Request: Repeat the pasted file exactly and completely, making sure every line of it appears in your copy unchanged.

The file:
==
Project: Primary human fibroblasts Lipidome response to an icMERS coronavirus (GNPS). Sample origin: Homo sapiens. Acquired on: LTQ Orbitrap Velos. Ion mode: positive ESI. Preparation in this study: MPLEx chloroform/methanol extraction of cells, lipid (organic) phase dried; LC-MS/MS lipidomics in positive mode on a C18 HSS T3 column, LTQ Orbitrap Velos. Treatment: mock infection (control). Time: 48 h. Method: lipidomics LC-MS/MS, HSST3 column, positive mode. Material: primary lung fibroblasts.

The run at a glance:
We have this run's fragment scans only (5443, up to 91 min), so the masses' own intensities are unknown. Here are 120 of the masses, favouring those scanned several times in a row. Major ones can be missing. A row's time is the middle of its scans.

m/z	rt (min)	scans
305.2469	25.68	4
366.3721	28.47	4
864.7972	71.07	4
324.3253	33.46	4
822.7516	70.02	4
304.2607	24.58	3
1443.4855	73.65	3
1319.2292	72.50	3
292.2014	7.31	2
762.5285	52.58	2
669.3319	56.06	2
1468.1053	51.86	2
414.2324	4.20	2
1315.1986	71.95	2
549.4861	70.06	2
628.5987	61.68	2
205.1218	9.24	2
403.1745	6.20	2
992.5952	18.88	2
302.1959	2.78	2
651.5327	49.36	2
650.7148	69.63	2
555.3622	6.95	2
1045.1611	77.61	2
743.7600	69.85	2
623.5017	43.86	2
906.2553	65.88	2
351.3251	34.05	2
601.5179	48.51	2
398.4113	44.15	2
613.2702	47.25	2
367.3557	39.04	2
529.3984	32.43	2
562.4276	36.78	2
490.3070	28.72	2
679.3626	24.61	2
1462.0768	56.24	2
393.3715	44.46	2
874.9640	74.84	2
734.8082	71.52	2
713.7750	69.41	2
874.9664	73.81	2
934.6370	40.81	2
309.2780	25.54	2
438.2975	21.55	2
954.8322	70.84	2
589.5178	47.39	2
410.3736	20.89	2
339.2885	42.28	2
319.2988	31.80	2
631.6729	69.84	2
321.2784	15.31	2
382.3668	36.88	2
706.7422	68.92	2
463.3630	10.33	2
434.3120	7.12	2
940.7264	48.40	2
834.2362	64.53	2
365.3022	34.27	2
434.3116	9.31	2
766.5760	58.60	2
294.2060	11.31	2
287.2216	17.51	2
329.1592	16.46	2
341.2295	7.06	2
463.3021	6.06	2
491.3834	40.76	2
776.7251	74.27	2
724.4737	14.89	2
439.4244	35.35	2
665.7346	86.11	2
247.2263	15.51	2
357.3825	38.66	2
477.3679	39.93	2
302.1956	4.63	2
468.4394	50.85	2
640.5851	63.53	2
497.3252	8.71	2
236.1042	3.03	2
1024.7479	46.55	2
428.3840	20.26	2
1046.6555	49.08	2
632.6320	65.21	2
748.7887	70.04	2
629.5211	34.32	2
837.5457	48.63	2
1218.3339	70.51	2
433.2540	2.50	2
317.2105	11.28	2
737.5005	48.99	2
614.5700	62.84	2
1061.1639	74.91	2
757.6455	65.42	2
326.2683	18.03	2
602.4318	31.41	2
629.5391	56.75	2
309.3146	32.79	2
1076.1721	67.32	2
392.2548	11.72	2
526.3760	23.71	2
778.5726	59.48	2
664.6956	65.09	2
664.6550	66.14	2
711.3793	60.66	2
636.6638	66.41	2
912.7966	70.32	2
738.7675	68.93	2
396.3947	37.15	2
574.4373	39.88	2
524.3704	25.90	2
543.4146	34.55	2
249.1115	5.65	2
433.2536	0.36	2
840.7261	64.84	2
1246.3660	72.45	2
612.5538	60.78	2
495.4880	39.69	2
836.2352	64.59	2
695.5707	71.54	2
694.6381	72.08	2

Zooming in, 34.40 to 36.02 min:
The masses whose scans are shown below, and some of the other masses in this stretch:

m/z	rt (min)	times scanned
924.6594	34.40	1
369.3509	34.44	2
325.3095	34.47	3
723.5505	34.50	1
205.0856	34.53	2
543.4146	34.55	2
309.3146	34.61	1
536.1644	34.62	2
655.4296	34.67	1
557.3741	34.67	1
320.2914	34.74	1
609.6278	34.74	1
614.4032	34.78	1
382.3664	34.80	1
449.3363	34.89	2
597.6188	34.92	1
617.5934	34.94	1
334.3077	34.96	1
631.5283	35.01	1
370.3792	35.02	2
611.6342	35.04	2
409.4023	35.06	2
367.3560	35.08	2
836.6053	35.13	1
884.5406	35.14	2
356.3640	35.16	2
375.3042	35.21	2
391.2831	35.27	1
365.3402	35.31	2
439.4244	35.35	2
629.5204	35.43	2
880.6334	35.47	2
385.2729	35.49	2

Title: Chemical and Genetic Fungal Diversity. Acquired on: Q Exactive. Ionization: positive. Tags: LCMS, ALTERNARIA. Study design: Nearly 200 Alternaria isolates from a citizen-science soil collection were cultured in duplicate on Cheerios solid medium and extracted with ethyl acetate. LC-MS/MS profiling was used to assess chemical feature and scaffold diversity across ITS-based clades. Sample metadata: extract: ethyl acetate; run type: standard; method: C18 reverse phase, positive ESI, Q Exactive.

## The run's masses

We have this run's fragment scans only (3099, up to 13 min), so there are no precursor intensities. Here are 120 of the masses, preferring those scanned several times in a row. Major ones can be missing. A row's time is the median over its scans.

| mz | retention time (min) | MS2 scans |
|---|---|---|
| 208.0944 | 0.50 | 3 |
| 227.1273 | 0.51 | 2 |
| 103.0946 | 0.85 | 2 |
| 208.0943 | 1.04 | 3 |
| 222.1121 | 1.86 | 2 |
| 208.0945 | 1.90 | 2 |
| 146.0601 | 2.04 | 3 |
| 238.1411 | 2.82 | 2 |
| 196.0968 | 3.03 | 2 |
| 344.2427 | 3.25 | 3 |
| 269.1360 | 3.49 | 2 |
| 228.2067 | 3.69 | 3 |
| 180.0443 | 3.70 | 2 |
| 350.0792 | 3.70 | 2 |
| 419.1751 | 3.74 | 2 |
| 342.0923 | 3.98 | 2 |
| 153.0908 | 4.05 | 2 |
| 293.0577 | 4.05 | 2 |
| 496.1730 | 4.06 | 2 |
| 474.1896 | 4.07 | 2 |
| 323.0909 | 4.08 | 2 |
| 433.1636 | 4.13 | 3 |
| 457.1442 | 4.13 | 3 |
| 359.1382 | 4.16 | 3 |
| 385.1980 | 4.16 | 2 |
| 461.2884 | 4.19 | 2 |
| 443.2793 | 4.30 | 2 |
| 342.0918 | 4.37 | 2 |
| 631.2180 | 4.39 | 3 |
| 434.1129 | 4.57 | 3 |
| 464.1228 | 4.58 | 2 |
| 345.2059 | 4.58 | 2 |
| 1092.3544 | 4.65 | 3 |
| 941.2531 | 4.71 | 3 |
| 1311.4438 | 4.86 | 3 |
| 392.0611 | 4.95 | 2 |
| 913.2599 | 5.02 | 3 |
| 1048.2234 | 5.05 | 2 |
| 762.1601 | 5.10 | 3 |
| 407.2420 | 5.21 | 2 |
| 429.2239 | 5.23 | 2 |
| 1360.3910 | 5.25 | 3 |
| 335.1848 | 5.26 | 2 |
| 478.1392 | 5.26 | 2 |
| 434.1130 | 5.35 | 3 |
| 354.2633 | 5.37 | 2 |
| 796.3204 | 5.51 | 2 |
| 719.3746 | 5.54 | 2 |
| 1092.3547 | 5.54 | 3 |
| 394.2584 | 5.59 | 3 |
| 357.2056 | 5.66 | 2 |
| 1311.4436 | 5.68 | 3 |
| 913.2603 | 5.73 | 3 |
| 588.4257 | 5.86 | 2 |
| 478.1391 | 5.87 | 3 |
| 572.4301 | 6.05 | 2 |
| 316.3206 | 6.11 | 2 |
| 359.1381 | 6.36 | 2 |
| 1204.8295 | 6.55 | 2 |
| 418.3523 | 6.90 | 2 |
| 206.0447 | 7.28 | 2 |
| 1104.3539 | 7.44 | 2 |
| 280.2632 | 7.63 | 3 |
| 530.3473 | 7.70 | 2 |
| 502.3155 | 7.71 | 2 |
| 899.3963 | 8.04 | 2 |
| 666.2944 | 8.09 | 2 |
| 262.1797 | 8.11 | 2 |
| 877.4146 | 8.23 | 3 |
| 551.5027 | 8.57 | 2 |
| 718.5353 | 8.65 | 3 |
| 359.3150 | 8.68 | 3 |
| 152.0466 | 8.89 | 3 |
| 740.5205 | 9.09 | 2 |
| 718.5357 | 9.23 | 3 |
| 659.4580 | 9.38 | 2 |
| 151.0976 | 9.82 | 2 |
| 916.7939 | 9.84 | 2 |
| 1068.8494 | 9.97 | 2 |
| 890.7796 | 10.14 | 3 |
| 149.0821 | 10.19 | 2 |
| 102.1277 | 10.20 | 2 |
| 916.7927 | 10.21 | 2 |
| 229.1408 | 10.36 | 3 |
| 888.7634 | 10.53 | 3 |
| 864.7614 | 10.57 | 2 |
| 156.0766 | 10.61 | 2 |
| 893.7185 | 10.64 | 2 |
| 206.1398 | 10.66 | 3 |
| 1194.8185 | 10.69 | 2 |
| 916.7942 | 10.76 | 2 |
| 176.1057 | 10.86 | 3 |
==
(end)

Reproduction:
Project: Primary human fibroblasts Lipidome response to an icMERS coronavirus (GNPS). Sample origin: Homo sapiens. Acquired on: LTQ Orbitrap Velos. Ion mode: positive ESI. Preparation in this study: MPLEx chloroform/methanol extraction of cells, lipid (organic) phase dried; LC-MS/MS lipidomics in positive mode on a C18 HSS T3 column, LTQ Orbitrap Velos. Treatment: mock infection (control). Time: 48 h. Method: lipidomics LC-MS/MS, HSST3 column, positive mode. Material: primary lung fibroblasts.

The run at a glance:
We have this run's fragment scans only (5443, up to 91 min), so the masses' own intensities are unknown. Here are 120 of the masses, favouring those scanned several times in a row. Major ones can be missing. A row's time is the middle of its scans.

m/z	rt (min)	scans
305.2469	25.68	4
366.3721	28.47	4
864.7972	71.07	4
324.3253	33.46	4
822.7516	70.02	4
304.2607	24.58	3
1443.4855	73.65	3
1319.2292	72.50	3
292.2014	7.31	2
762.5285	52.58	2
669.3319	56.06	2
1468.1053	51.86	2
414.2324	4.20	2
1315.1986	71.95	2
549.4861	70.06	2
628.5987	61.68	2
205.1218	9.24	2
403.1745	6.20	2
992.5952	18.88	2
302.1959	2.78	2
651.5327	49.36	2
650.7148	69.63	2
555.3622	6.95	2
1045.1611	77.61	2
743.7600	69.85	2
623.5017	43.86	2
906.2553	65.88	2
351.3251	34.05	2
601.5179	48.51	2
398.4113	44.15	2
613.2702	47.25	2
367.3557	39.04	2
529.3984	32.43	2
562.4276	36.78	2
490.3070	28.72	2
679.3626	24.61	2
1462.0768	56.24	2
393.3715	44.46	2
874.9640	74.84	2
734.8082	71.52	2
713.7750	69.41	2
874.9664	73.81	2
934.6370	40.81	2
309.2780	25.54	2
438.2975	21.55	2
954.8322	70.84	2
589.5178	47.39	2
410.3736	20.89	2
339.2885	42.28	2
319.2988	31.80	2
631.6729	69.84	2
321.2784	15.31	2
382.3668	36.88	2
706.7422	68.92	2
463.3630	10.33	2
434.3120	7.12	2
940.7264	48.40	2
834.2362	64.53	2
365.3022	34.27	2
434.3116	9.31	2
766.5760	58.60	2
294.2060	11.31	2
287.2216	17.51	2
329.1592	16.46	2
341.2295	7.06	2
463.3021	6.06	2
491.3834	40.76	2
776.7251	74.27	2
724.4737	14.89	2
439.4244	35.35	2
665.7346	86.11	2
247.2263	15.51	2
357.3825	38.66	2
477.3679	39.93	2
302.1956	4.63	2
468.4394	50.85	2
640.5851	63.53	2
497.3252	8.71	2
236.1042	3.03	2
1024.7479	46.55	2
428.3840	20.26	2
1046.6555	49.08	2
632.6320	65.21	2
748.7887	70.04	2
629.5211	34.32	2
837.5457	48.63	2
1218.3339	70.51	2
433.2540	2.50	2
317.2105	11.28	2
737.5005	48.99	2
614.5700	62.84	2
1061.1639	74.91	2
757.6455	65.42	2
326.2683	18.03	2
602.4318	31.41	2
629.5391	56.75	2
309.3146	32.79	2
1076.1721	67.32	2
392.2548	11.72	2
526.3760	23.71	2
778.5726	59.48	2
664.6956	65.09	2
664.6550	66.14	2
711.3793	60.66	2
636.6638	66.41	2
912.7966	70.32	2
738.7675	68.93	2
396.3947	37.15	2
574.4373	39.88	2
524.3704	25.90	2
543.4146	34.55	2
249.1115	5.65	2
433.2536	0.36	2
840.7261	64.84	2
1246.3660	72.45	2
612.5538	60.78	2
495.4880	39.69	2
836.2352	64.59	2
695.5707	71.54	2
694.6381	72.08	2

Zooming in, 34.40 to 36.02 min:
The masses whose scans are shown below, and some of the other masses in this stretch:

m/z	rt (min)	times scanned
924.6594	34.40	1
369.3509	34.44	2
325.3095	34.47	3
723.5505	34.50	1
205.0856	34.53	2
543.4146	34.55	2
309.3146	34.61	1
536.1644	34.62	2
655.4296	34.67	1
557.3741	34.67	1
320.2914	34.74	1
609.6278	34.74	1
614.4032	34.78	1
382.3664	34.80	1
449.3363	34.89	2
597.6188	34.92	1
617.5934	34.94	1
334.3077	34.96	1
631.5283	35.01	1
370.3792	35.02	2
611.6342	35.04	2
409.4023	35.06	2
367.3560	35.08	2
836.6053	35.13	1
884.5406	35.14	2
356.3640	35.16	2
375.3042	35.21	2
391.2831	35.27	1
365.3402	35.31	2
439.4244	35.35	2
629.5204	35.43	2
880.6334	35.47	2
385.2729	35.49	2

Title: Chemical and Genetic Fungal Diversity. Acquired on: Q Exactive. Ionization: positive. Tags: LCMS, ALTERNARIA. Study design: Nearly 200 Alternaria isolates from a citizen-science soil collection were cultured in duplicate on Cheerios solid medium and extracted with ethyl acetate. LC-MS/MS profiling was used to assess chemical feature and scaffold diversity across ITS-based clades. Sample metadata: extract: ethyl acetate; run type: standard; method: C18 reverse phase, positive ESI, Q Exactive.

## The run's masses

We have this run's fragment scans only (3099, up to 13 min), so there are no precursor intensities. Here are 120 of the masses, preferring those scanned several times in a row. Major ones can be missing. A row's time is the median over its scans.

| mz | retention time (min) | MS2 scans |
|---|---|---|
| 208.0944 | 0.50 | 3 |
| 227.1273 | 0.51 | 2 |
| 103.0946 | 0.85 | 2 |
| 208.0943 | 1.04 | 3 |
| 222.1121 | 1.86 | 2 |
| 208.0945 | 1.90 | 2 |
| 146.0601 | 2.04 | 3 |
| 238.1411 | 2.82 | 2 |
| 196.0968 | 3.03 | 2 |
| 344.2427 | 3.25 | 3 |
| 269.1360 | 3.49 | 2 |
| 228.2067 | 3.69 | 3 |
| 180.0443 | 3.70 | 2 |
| 350.0792 | 3.70 | 2 |
| 419.1751 | 3.74 | 2 |
| 342.0923 | 3.98 | 2 |
| 153.0908 | 4.05 | 2 |
| 293.0577 | 4.05 | 2 |
| 496.1730 | 4.06 | 2 |
| 474.1896 | 4.07 | 2 |
| 323.0909 | 4.08 | 2 |
| 433.1636 | 4.13 | 3 |
| 457.1442 | 4.13 | 3 |
| 359.1382 | 4.16 | 3 |
| 385.1980 | 4.16 | 2 |
| 461.2884 | 4.19 | 2 |
| 443.2793 | 4.30 | 2 |
| 342.0918 | 4.37 | 2 |
| 631.2180 | 4.39 | 3 |
| 434.1129 | 4.57 | 3 |
| 464.1228 | 4.58 | 2 |
| 345.2059 | 4.58 | 2 |
| 1092.3544 | 4.65 | 3 |
| 941.2531 | 4.71 | 3 |
| 1311.4438 | 4.86 | 3 |
| 392.0611 | 4.95 | 2 |
| 913.2599 | 5.02 | 3 |
| 1048.2234 | 5.05 | 2 |
| 762.1601 | 5.10 | 3 |
| 407.2420 | 5.21 | 2 |
| 429.2239 | 5.23 | 2 |
| 1360.3910 | 5.25 | 3 |
| 335.1848 | 5.26 | 2 |
| 478.1392 | 5.26 | 2 |
| 434.1130 | 5.35 | 3 |
| 354.2633 | 5.37 | 2 |
| 796.3204 | 5.51 | 2 |
| 719.3746 | 5.54 | 2 |
| 1092.3547 | 5.54 | 3 |
| 394.2584 | 5.59 | 3 |
| 357.2056 | 5.66 | 2 |
| 1311.4436 | 5.68 | 3 |
| 913.2603 | 5.73 | 3 |
| 588.4257 | 5.86 | 2 |
| 478.1391 | 5.87 | 3 |
| 572.4301 | 6.05 | 2 |
| 316.3206 | 6.11 | 2 |
| 359.1381 | 6.36 | 2 |
| 1204.8295 | 6.55 | 2 |
| 418.3523 | 6.90 | 2 |
| 206.0447 | 7.28 | 2 |
| 1104.3539 | 7.44 | 2 |
| 280.2632 | 7.63 | 3 |
| 530.3473 | 7.70 | 2 |
| 502.3155 | 7.71 | 2 |
| 899.3963 | 8.04 | 2 |
| 666.2944 | 8.09 | 2 |
| 262.1797 | 8.11 | 2 |
| 877.4146 | 8.23 | 3 |
| 551.5027 | 8.57 | 2 |
| 718.5353 | 8.65 | 3 |
| 359.3150 | 8.68 | 3 |
| 152.0466 | 8.89 | 3 |
| 740.5205 | 9.09 | 2 |
| 718.5357 | 9.23 | 3 |
| 659.4580 | 9.38 | 2 |
| 151.0976 | 9.82 | 2 |
| 916.7939 | 9.84 | 2 |
| 1068.8494 | 9.97 | 2 |
| 890.7796 | 10.14 | 3 |
| 149.0821 | 10.19 | 2 |
| 102.1277 | 10.20 | 2 |
| 916.7927 | 10.21 | 2 |
| 229.1408 | 10.36 | 3 |
| 888.7634 | 10.53 | 3 |
| 864.7614 | 10.57 | 2 |
| 156.0766 | 10.61 | 2 |
| 893.7185 | 10.64 | 2 |
| 206.1398 | 10.66 | 3 |
| 1194.8185 | 10.69 | 2 |
| 916.7942 | 10.76 | 2 |
| 176.1057 | 10.86 | 3 |